Looking Over Book of Challenges: Shambling Death
A pair of shambling mounds lair in a watery grotto.
Despite describing the exact same area, the boxed text here is more succinct than in Grotto of the Shocker Lizards. It even includes mentions of sound and smell rather than just visual descriptions.
Given that traces of iron in water is good for most plants, the trap in the pool is actually quite clever.
The qualitative advice to scale up the challenge by adding shocker lizards is great for the natural synergy between them and the mounds.
Although the boxed text is mostly better than in Grotto of the Shocker Lizards, “variegated light” is an awkward word choice, especially coming soon after “varicolored fungi”. I’d go with “striated light (beams/rays)” instead.
The carpet of plant matter covering the ground is a decent way of hiding the central pool, but I’d give some hint or chance to notice that the pool’s cover is slightly lower than the general ground cover (since it’d sink slightly into the water).
As before, I’m not a fan of needing Balance checks to move normally and would replace that with difficult terrain that requires a Balance check for running or elaborate maneuvers.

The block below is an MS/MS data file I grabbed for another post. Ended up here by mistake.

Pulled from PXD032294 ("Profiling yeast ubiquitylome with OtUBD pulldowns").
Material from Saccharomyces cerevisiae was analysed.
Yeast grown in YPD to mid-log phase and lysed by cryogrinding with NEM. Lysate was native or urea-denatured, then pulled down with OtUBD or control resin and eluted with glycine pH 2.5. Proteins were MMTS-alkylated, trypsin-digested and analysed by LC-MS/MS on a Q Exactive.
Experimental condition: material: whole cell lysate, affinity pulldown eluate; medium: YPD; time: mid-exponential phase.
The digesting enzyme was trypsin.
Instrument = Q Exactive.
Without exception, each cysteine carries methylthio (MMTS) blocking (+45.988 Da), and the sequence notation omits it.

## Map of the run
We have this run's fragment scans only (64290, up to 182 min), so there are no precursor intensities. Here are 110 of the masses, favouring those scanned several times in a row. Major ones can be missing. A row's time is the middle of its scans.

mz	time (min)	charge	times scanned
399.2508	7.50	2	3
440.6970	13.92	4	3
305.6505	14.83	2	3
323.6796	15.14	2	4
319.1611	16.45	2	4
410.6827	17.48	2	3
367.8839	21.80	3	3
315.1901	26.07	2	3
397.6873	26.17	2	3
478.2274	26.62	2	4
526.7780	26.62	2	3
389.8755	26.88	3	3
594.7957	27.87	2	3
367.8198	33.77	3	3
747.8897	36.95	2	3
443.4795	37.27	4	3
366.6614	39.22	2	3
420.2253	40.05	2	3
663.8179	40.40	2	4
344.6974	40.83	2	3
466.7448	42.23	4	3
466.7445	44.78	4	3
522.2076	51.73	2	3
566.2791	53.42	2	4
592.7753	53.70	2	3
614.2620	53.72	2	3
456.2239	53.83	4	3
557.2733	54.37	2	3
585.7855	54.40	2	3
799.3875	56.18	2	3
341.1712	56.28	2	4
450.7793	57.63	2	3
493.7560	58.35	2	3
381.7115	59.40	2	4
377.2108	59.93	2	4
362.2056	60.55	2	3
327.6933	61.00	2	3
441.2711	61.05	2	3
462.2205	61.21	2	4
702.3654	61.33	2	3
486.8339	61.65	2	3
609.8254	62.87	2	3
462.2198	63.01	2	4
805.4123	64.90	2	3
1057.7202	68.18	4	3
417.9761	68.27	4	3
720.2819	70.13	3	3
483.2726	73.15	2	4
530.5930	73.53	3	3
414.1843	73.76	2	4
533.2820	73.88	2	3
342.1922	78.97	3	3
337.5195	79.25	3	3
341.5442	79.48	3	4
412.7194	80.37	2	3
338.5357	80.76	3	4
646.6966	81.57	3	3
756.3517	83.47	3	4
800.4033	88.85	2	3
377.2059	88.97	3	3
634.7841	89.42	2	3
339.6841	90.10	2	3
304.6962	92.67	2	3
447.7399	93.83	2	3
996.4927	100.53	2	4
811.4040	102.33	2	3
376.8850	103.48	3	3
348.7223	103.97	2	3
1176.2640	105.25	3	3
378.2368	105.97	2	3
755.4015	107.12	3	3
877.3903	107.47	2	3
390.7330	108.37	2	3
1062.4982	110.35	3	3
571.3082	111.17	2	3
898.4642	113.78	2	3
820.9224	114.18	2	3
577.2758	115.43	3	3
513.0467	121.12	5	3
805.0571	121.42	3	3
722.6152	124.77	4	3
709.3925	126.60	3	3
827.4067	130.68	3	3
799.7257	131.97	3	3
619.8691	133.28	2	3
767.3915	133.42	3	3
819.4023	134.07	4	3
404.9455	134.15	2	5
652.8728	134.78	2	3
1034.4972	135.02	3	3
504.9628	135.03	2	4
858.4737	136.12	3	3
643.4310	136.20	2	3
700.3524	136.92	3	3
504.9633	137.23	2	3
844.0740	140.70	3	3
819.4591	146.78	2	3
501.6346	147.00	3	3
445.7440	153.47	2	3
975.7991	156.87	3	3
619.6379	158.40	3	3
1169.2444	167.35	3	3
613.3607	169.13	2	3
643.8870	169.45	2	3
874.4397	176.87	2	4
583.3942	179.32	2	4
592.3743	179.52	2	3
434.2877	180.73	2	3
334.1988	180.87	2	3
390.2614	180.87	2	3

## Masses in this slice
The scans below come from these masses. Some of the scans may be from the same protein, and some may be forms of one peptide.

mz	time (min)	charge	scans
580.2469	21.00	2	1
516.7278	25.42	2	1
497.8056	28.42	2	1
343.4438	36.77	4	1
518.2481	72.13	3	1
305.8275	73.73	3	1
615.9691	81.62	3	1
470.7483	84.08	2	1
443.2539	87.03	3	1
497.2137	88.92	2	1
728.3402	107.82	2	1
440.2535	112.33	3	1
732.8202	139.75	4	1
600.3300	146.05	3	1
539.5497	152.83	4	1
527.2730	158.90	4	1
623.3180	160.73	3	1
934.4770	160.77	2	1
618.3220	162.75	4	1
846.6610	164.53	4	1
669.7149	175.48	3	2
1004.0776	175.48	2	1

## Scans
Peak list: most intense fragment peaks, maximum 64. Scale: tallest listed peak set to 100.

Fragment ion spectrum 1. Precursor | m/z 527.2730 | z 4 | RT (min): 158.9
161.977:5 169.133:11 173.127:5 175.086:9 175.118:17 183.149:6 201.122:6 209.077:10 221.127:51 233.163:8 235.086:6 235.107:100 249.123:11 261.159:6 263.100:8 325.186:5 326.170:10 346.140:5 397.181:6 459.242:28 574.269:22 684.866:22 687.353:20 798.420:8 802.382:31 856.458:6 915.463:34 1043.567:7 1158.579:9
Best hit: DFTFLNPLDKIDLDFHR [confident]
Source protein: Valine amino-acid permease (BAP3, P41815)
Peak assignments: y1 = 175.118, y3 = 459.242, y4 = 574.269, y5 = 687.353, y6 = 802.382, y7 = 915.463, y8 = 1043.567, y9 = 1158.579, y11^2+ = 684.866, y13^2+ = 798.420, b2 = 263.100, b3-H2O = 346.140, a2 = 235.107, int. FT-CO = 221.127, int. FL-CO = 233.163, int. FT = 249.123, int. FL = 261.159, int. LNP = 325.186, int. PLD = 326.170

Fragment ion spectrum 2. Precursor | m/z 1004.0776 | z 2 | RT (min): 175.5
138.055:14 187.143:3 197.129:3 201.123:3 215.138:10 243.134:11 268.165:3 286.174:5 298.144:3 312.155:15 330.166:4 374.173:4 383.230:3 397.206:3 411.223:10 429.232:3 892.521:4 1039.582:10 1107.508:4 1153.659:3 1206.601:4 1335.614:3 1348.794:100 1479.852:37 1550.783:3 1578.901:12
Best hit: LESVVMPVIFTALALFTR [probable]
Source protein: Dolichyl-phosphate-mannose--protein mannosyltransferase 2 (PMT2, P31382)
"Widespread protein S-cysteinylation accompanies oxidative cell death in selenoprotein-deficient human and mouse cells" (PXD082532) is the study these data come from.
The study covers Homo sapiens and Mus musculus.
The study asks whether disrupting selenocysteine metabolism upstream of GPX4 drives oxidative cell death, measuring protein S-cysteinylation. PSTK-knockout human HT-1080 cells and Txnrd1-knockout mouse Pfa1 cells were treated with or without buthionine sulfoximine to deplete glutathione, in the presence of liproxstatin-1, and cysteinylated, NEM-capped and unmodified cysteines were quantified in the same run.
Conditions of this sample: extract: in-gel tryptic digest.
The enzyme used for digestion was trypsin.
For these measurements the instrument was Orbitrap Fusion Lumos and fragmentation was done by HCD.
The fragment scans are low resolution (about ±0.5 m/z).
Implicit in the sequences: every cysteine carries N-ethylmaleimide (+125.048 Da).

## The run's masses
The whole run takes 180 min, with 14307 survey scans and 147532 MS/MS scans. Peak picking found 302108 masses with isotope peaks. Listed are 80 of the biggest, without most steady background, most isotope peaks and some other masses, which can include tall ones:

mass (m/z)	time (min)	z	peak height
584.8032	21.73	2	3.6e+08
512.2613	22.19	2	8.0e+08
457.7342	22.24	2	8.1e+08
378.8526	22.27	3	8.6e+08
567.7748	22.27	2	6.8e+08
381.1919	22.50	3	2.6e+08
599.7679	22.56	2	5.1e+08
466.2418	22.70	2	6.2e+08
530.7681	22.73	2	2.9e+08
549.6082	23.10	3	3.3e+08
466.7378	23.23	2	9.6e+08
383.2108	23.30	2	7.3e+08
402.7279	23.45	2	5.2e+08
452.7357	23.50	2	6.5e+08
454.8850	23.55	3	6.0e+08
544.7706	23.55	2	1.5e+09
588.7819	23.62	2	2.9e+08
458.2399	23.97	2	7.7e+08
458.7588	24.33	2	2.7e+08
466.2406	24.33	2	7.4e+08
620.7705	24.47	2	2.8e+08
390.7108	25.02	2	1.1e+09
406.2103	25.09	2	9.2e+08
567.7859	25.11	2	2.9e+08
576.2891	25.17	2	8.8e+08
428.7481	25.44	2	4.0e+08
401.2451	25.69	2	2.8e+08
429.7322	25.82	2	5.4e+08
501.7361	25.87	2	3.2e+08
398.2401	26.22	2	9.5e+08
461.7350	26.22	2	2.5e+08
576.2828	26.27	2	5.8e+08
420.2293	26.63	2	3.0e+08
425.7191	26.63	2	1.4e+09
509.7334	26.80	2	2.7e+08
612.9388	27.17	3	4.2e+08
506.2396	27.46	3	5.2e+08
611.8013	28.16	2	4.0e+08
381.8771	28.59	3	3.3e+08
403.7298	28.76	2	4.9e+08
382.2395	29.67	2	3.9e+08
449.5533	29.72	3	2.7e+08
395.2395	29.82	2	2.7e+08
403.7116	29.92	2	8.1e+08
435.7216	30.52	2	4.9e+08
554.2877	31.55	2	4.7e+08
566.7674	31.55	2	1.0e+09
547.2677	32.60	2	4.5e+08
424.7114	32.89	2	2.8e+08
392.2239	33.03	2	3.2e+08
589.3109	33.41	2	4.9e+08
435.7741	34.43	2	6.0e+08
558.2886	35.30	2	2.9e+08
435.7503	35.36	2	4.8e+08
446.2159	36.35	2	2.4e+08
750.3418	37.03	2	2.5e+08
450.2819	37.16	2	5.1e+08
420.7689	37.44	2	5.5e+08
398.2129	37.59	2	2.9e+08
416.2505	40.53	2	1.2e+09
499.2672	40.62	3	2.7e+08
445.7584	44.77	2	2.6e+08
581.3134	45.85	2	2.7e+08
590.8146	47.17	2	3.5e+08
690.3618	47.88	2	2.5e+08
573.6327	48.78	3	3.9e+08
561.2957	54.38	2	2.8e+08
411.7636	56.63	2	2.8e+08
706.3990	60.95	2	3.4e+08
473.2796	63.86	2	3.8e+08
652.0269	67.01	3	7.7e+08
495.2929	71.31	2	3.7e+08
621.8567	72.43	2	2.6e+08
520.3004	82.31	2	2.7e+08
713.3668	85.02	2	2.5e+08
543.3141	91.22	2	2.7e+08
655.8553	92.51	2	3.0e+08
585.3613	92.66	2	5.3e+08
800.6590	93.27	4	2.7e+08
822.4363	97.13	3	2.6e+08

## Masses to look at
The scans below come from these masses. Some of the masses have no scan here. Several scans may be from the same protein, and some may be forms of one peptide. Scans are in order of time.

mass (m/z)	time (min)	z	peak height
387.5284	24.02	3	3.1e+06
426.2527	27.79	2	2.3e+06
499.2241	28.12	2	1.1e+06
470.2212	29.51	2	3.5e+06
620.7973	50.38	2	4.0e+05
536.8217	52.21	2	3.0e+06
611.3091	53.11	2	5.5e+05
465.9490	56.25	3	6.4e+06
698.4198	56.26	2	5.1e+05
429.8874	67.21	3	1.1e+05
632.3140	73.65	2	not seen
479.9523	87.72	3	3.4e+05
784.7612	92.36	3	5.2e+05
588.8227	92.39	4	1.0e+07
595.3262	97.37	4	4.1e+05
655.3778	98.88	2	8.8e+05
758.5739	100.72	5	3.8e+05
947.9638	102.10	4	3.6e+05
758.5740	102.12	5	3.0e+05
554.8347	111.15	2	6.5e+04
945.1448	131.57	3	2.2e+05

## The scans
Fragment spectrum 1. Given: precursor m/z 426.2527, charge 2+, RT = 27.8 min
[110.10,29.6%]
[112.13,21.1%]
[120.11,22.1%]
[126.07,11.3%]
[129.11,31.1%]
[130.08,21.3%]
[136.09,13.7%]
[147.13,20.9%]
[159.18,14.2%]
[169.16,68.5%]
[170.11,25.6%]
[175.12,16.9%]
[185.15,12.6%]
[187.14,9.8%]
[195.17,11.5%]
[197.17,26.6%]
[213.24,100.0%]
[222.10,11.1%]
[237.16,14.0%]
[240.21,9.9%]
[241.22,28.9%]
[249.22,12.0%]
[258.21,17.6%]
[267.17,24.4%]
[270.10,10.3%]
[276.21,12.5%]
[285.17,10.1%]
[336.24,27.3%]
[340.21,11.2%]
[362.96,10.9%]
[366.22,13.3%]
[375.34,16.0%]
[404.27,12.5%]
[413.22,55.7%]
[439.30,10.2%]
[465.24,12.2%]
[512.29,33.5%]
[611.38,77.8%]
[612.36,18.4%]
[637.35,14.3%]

I’d shift both mounds’ starting positions under the ceiling cracks to the east for photosynthesis. That would also put them in better position to support each other by moving around the east side of the pool while avoiding the trap (in line with the “Tactics” section).
Reusing the map from Grotto of the Shocker Lizards is as lazy as ever.
Given the “damp, woody smell” in the chamber, the complete covering of organic debris over the pool, and the “numerous bent and broken weapons and dented armor, now very rusty” in the pool, the water in the pool being “clear” makes no sense.
The eastward extent of the hazard region in the pool is undefined.
As usual, simple currency and mathemagical items are the most boring forms of treasure. The gems are ever-so-slightly better, but not by much.
The quantitative advice for scaling the challenge is just about varying the number of creatures.
Much of what I had to say about Grotto of the Shocker Lizards still applies here; it’s an interesting backdrop containing a slightly unusual but generally uninspiring encounter. The mounds offer very limited opportunities for parley (most players don’t think of trying to speak with ambulatory plants who are attacking them), so it feels like they’re waiting to ambush the party just because that’s what stuff does in Dungeons & Dragons. That’s not necessarily bad (combat is a significant and fun part of D&D), but as with Grotto of the Shocker Lizards, I think putting some effort into thinking about why the mounds are here (perhaps they use the pool as a compost/fertilizer pond, or perhaps it’s a common watering hole that’s lucrative for setting ambushes) or doing something more interesting with the treasure can give it much more life.
All in all, it’s still a cool setting that can make for an excellent landmark, and it’s still inhabited by a fine-but-unremarkable encounter.